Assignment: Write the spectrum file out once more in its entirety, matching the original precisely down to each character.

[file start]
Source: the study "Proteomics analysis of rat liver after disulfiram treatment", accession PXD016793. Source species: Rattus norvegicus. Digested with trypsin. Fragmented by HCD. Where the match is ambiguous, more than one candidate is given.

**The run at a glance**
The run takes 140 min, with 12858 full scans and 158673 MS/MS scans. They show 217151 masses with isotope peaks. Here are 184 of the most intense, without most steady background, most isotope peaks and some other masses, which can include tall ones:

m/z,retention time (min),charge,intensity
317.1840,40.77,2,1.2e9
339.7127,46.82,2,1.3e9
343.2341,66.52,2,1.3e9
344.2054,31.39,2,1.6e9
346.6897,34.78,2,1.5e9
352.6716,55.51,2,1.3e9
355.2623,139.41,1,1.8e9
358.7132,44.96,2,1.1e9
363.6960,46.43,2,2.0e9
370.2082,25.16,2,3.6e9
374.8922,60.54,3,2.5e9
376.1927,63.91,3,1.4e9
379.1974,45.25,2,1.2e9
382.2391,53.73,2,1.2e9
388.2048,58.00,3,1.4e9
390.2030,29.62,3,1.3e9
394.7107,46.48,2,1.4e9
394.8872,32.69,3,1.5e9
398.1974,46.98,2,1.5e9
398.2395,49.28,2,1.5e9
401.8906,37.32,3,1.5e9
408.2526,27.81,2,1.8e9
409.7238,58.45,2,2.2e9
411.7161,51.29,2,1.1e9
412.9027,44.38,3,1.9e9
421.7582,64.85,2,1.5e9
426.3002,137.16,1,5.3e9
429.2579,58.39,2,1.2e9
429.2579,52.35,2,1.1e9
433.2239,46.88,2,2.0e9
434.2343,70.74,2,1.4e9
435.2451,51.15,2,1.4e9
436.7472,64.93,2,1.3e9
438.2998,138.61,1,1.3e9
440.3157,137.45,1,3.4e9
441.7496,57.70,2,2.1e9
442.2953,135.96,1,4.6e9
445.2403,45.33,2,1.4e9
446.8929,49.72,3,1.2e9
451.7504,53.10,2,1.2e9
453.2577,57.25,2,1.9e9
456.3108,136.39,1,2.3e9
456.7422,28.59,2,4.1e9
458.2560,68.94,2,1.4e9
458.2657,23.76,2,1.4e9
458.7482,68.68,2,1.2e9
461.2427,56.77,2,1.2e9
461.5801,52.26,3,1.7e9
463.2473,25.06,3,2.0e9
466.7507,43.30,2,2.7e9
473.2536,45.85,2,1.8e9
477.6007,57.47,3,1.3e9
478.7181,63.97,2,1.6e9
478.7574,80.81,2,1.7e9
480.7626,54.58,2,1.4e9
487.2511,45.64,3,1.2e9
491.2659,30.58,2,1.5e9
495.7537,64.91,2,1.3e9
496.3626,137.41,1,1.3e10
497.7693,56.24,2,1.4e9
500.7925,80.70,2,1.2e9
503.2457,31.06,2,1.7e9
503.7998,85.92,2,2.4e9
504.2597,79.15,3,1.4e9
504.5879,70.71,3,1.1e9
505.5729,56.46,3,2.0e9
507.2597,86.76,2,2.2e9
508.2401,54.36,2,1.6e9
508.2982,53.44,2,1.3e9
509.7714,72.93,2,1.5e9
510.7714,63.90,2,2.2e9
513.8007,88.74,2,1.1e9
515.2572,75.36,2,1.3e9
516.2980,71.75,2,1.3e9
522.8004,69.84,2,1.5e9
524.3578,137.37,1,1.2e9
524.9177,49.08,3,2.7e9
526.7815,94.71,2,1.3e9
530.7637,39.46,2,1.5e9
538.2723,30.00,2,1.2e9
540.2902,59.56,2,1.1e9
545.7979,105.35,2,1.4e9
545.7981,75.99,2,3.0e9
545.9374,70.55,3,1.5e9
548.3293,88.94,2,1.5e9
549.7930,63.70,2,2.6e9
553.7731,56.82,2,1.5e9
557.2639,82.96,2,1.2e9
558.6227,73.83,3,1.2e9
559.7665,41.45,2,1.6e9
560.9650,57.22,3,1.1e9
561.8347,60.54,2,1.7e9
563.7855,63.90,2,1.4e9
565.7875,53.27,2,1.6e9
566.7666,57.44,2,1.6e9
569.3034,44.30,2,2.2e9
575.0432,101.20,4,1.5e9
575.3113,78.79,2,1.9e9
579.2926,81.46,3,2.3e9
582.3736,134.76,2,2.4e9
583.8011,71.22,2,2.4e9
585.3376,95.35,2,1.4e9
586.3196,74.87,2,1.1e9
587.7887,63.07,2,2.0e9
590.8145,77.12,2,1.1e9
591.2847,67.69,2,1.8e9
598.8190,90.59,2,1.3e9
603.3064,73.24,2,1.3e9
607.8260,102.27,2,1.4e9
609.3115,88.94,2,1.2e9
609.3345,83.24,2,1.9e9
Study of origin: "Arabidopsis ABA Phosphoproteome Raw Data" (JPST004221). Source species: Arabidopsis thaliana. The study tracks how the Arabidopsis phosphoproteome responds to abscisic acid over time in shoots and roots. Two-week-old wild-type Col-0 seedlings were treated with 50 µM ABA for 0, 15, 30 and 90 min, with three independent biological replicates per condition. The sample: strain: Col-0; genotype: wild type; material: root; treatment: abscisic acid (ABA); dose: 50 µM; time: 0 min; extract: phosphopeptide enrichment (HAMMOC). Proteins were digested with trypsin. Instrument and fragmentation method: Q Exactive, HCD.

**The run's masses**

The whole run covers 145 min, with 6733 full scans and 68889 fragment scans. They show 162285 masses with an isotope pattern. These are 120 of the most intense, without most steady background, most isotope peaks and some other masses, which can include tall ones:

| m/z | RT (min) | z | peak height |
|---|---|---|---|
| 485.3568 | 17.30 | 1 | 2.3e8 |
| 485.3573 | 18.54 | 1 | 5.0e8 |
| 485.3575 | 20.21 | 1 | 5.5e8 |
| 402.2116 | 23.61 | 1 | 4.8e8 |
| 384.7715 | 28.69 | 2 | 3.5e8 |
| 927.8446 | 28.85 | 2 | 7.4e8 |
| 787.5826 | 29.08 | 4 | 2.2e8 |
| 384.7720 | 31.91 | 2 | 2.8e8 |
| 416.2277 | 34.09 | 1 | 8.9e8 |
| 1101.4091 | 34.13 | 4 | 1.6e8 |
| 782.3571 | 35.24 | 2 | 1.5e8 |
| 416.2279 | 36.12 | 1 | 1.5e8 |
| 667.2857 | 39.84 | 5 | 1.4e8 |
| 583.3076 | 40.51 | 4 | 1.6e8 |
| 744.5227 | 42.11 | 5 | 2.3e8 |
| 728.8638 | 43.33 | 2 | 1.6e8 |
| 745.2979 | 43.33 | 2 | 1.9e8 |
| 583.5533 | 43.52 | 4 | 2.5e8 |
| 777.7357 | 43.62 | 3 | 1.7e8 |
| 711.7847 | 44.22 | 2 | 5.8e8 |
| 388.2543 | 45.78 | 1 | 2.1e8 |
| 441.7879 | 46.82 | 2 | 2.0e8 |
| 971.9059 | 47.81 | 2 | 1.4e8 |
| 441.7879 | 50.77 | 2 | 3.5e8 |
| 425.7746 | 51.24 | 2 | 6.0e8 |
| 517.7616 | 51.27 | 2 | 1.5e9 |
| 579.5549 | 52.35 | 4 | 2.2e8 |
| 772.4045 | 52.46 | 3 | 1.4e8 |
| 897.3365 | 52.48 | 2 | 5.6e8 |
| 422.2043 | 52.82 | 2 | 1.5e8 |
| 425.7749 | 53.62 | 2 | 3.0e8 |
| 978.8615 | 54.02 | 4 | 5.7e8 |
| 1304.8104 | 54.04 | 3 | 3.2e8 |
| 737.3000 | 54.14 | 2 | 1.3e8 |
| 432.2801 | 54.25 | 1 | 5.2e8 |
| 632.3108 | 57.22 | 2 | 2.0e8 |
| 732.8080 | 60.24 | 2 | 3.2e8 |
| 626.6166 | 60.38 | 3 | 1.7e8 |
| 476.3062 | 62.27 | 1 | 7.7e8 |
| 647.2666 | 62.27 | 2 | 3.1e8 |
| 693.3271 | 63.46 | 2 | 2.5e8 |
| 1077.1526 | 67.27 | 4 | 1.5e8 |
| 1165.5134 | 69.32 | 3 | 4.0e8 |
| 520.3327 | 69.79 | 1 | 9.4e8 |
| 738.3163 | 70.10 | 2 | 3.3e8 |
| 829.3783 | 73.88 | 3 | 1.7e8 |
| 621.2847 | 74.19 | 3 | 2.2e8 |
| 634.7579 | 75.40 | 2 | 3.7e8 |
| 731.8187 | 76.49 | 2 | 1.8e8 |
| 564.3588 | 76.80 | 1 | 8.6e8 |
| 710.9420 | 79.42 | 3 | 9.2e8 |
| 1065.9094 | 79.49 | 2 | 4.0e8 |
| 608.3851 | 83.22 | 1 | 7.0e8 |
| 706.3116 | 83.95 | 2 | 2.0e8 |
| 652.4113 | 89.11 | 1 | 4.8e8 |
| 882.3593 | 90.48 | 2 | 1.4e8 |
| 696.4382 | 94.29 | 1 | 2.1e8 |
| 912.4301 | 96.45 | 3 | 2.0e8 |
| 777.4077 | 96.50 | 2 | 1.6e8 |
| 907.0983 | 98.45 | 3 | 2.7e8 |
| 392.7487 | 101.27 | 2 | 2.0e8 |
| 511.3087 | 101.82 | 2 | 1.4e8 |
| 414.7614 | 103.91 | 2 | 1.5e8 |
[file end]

Source: the study "Proteomics analysis of rat liver after disulfiram treatment", accession PXD016793. Source species: Rattus norvegicus. Digested with trypsin. Fragmented by HCD. Where the match is ambiguous, more than one candidate is given.

**The run at a glance**
The run takes 140 min, with 12858 full scans and 158673 MS/MS scans. They show 217151 masses with isotope peaks. Here are 184 of the most intense, without most steady background, most isotope peaks and some other masses, which can include tall ones:

m/z,retention time (min),charge,intensity
317.1840,40.77,2,1.2e9
339.7127,46.82,2,1.3e9
343.2341,66.52,2,1.3e9
344.2054,31.39,2,1.6e9
346.6897,34.78,2,1.5e9
352.6716,55.51,2,1.3e9
355.2623,139.41,1,1.8e9
358.7132,44.96,2,1.1e9
363.6960,46.43,2,2.0e9
370.2082,25.16,2,3.6e9
374.8922,60.54,3,2.5e9
376.1927,63.91,3,1.4e9
379.1974,45.25,2,1.2e9
382.2391,53.73,2,1.2e9
388.2048,58.00,3,1.4e9
390.2030,29.62,3,1.3e9
394.7107,46.48,2,1.4e9
394.8872,32.69,3,1.5e9
398.1974,46.98,2,1.5e9
398.2395,49.28,2,1.5e9
401.8906,37.32,3,1.5e9
408.2526,27.81,2,1.8e9
409.7238,58.45,2,2.2e9
411.7161,51.29,2,1.1e9
412.9027,44.38,3,1.9e9
421.7582,64.85,2,1.5e9
426.3002,137.16,1,5.3e9
429.2579,58.39,2,1.2e9
429.2579,52.35,2,1.1e9
433.2239,46.88,2,2.0e9
434.2343,70.74,2,1.4e9
435.2451,51.15,2,1.4e9
436.7472,64.93,2,1.3e9
438.2998,138.61,1,1.3e9
440.3157,137.45,1,3.4e9
441.7496,57.70,2,2.1e9
442.2953,135.96,1,4.6e9
445.2403,45.33,2,1.4e9
446.8929,49.72,3,1.2e9
451.7504,53.10,2,1.2e9
453.2577,57.25,2,1.9e9
456.3108,136.39,1,2.3e9
456.7422,28.59,2,4.1e9
458.2560,68.94,2,1.4e9
458.2657,23.76,2,1.4e9
458.7482,68.68,2,1.2e9
461.2427,56.77,2,1.2e9
461.5801,52.26,3,1.7e9
463.2473,25.06,3,2.0e9
466.7507,43.30,2,2.7e9
473.2536,45.85,2,1.8e9
477.6007,57.47,3,1.3e9
478.7181,63.97,2,1.6e9
478.7574,80.81,2,1.7e9
480.7626,54.58,2,1.4e9
487.2511,45.64,3,1.2e9
491.2659,30.58,2,1.5e9
495.7537,64.91,2,1.3e9
496.3626,137.41,1,1.3e10
497.7693,56.24,2,1.4e9
500.7925,80.70,2,1.2e9
503.2457,31.06,2,1.7e9
503.7998,85.92,2,2.4e9
504.2597,79.15,3,1.4e9
504.5879,70.71,3,1.1e9
505.5729,56.46,3,2.0e9
507.2597,86.76,2,2.2e9
508.2401,54.36,2,1.6e9
508.2982,53.44,2,1.3e9
509.7714,72.93,2,1.5e9
510.7714,63.90,2,2.2e9
513.8007,88.74,2,1.1e9
515.2572,75.36,2,1.3e9
516.2980,71.75,2,1.3e9
522.8004,69.84,2,1.5e9
524.3578,137.37,1,1.2e9
524.9177,49.08,3,2.7e9
526.7815,94.71,2,1.3e9
530.7637,39.46,2,1.5e9
538.2723,30.00,2,1.2e9
540.2902,59.56,2,1.1e9
545.7979,105.35,2,1.4e9
545.7981,75.99,2,3.0e9
545.9374,70.55,3,1.5e9
548.3293,88.94,2,1.5e9
549.7930,63.70,2,2.6e9
553.7731,56.82,2,1.5e9
557.2639,82.96,2,1.2e9
558.6227,73.83,3,1.2e9
559.7665,41.45,2,1.6e9
560.9650,57.22,3,1.1e9
561.8347,60.54,2,1.7e9
563.7855,63.90,2,1.4e9
565.7875,53.27,2,1.6e9
566.7666,57.44,2,1.6e9
569.3034,44.30,2,2.2e9
575.0432,101.20,4,1.5e9
575.3113,78.79,2,1.9e9
579.2926,81.46,3,2.3e9
582.3736,134.76,2,2.4e9
583.8011,71.22,2,2.4e9
585.3376,95.35,2,1.4e9
586.3196,74.87,2,1.1e9
587.7887,63.07,2,2.0e9
590.8145,77.12,2,1.1e9
591.2847,67.69,2,1.8e9
598.8190,90.59,2,1.3e9
603.3064,73.24,2,1.3e9
607.8260,102.27,2,1.4e9
609.3115,88.94,2,1.2e9
609.3345,83.24,2,1.9e9
Study of origin: "Arabidopsis ABA Phosphoproteome Raw Data" (JPST004221). Source species: Arabidopsis thaliana. The study tracks how the Arabidopsis phosphoproteome responds to abscisic acid over time in shoots and roots. Two-week-old wild-type Col-0 seedlings were treated with 50 µM ABA for 0, 15, 30 and 90 min, with three independent biological replicates per condition. The sample: strain: Col-0; genotype: wild type; material: root; treatment: abscisic acid (ABA); dose: 50 µM; time: 0 min; extract: phosphopeptide enrichment (HAMMOC). Proteins were digested with trypsin. Instrument and fragmentation method: Q Exactive, HCD.

**The run's masses**

The whole run covers 145 min, with 6733 full scans and 68889 fragment scans. They show 162285 masses with an isotope pattern. These are 120 of the most intense, without most steady background, most isotope peaks and some other masses, which can include tall ones:

| m/z | RT (min) | z | peak height |
|---|---|---|---|
| 485.3568 | 17.30 | 1 | 2.3e8 |
| 485.3573 | 18.54 | 1 | 5.0e8 |
| 485.3575 | 20.21 | 1 | 5.5e8 |
| 402.2116 | 23.61 | 1 | 4.8e8 |
| 384.7715 | 28.69 | 2 | 3.5e8 |
| 927.8446 | 28.85 | 2 | 7.4e8 |
| 787.5826 | 29.08 | 4 | 2.2e8 |
| 384.7720 | 31.91 | 2 | 2.8e8 |
| 416.2277 | 34.09 | 1 | 8.9e8 |
| 1101.4091 | 34.13 | 4 | 1.6e8 |
| 782.3571 | 35.24 | 2 | 1.5e8 |
| 416.2279 | 36.12 | 1 | 1.5e8 |
| 667.2857 | 39.84 | 5 | 1.4e8 |
| 583.3076 | 40.51 | 4 | 1.6e8 |
| 744.5227 | 42.11 | 5 | 2.3e8 |
| 728.8638 | 43.33 | 2 | 1.6e8 |
| 745.2979 | 43.33 | 2 | 1.9e8 |
| 583.5533 | 43.52 | 4 | 2.5e8 |
| 777.7357 | 43.62 | 3 | 1.7e8 |
| 711.7847 | 44.22 | 2 | 5.8e8 |
| 388.2543 | 45.78 | 1 | 2.1e8 |
| 441.7879 | 46.82 | 2 | 2.0e8 |
| 971.9059 | 47.81 | 2 | 1.4e8 |
| 441.7879 | 50.77 | 2 | 3.5e8 |
| 425.7746 | 51.24 | 2 | 6.0e8 |
| 517.7616 | 51.27 | 2 | 1.5e9 |
| 579.5549 | 52.35 | 4 | 2.2e8 |
| 772.4045 | 52.46 | 3 | 1.4e8 |
| 897.3365 | 52.48 | 2 | 5.6e8 |
| 422.2043 | 52.82 | 2 | 1.5e8 |
| 425.7749 | 53.62 | 2 | 3.0e8 |
| 978.8615 | 54.02 | 4 | 5.7e8 |
| 1304.8104 | 54.04 | 3 | 3.2e8 |
| 737.3000 | 54.14 | 2 | 1.3e8 |
| 432.2801 | 54.25 | 1 | 5.2e8 |
| 632.3108 | 57.22 | 2 | 2.0e8 |
| 732.8080 | 60.24 | 2 | 3.2e8 |
| 626.6166 | 60.38 | 3 | 1.7e8 |
| 476.3062 | 62.27 | 1 | 7.7e8 |
| 647.2666 | 62.27 | 2 | 3.1e8 |
| 693.3271 | 63.46 | 2 | 2.5e8 |
| 1077.1526 | 67.27 | 4 | 1.5e8 |
| 1165.5134 | 69.32 | 3 | 4.0e8 |
| 520.3327 | 69.79 | 1 | 9.4e8 |
| 738.3163 | 70.10 | 2 | 3.3e8 |
| 829.3783 | 73.88 | 3 | 1.7e8 |
| 621.2847 | 74.19 | 3 | 2.2e8 |
| 634.7579 | 75.40 | 2 | 3.7e8 |
| 731.8187 | 76.49 | 2 | 1.8e8 |
| 564.3588 | 76.80 | 1 | 8.6e8 |
| 710.9420 | 79.42 | 3 | 9.2e8 |
| 1065.9094 | 79.49 | 2 | 4.0e8 |
| 608.3851 | 83.22 | 1 | 7.0e8 |
| 706.3116 | 83.95 | 2 | 2.0e8 |
| 652.4113 | 89.11 | 1 | 4.8e8 |
| 882.3593 | 90.48 | 2 | 1.4e8 |
| 696.4382 | 94.29 | 1 | 2.1e8 |
| 912.4301 | 96.45 | 3 | 2.0e8 |
| 777.4077 | 96.50 | 2 | 1.6e8 |
| 907.0983 | 98.45 | 3 | 2.7e8 |
| 392.7487 | 101.27 | 2 | 2.0e8 |
| 511.3087 | 101.82 | 2 | 1.4e8 |
| 414.7614 | 103.91 | 2 | 1.5e8 |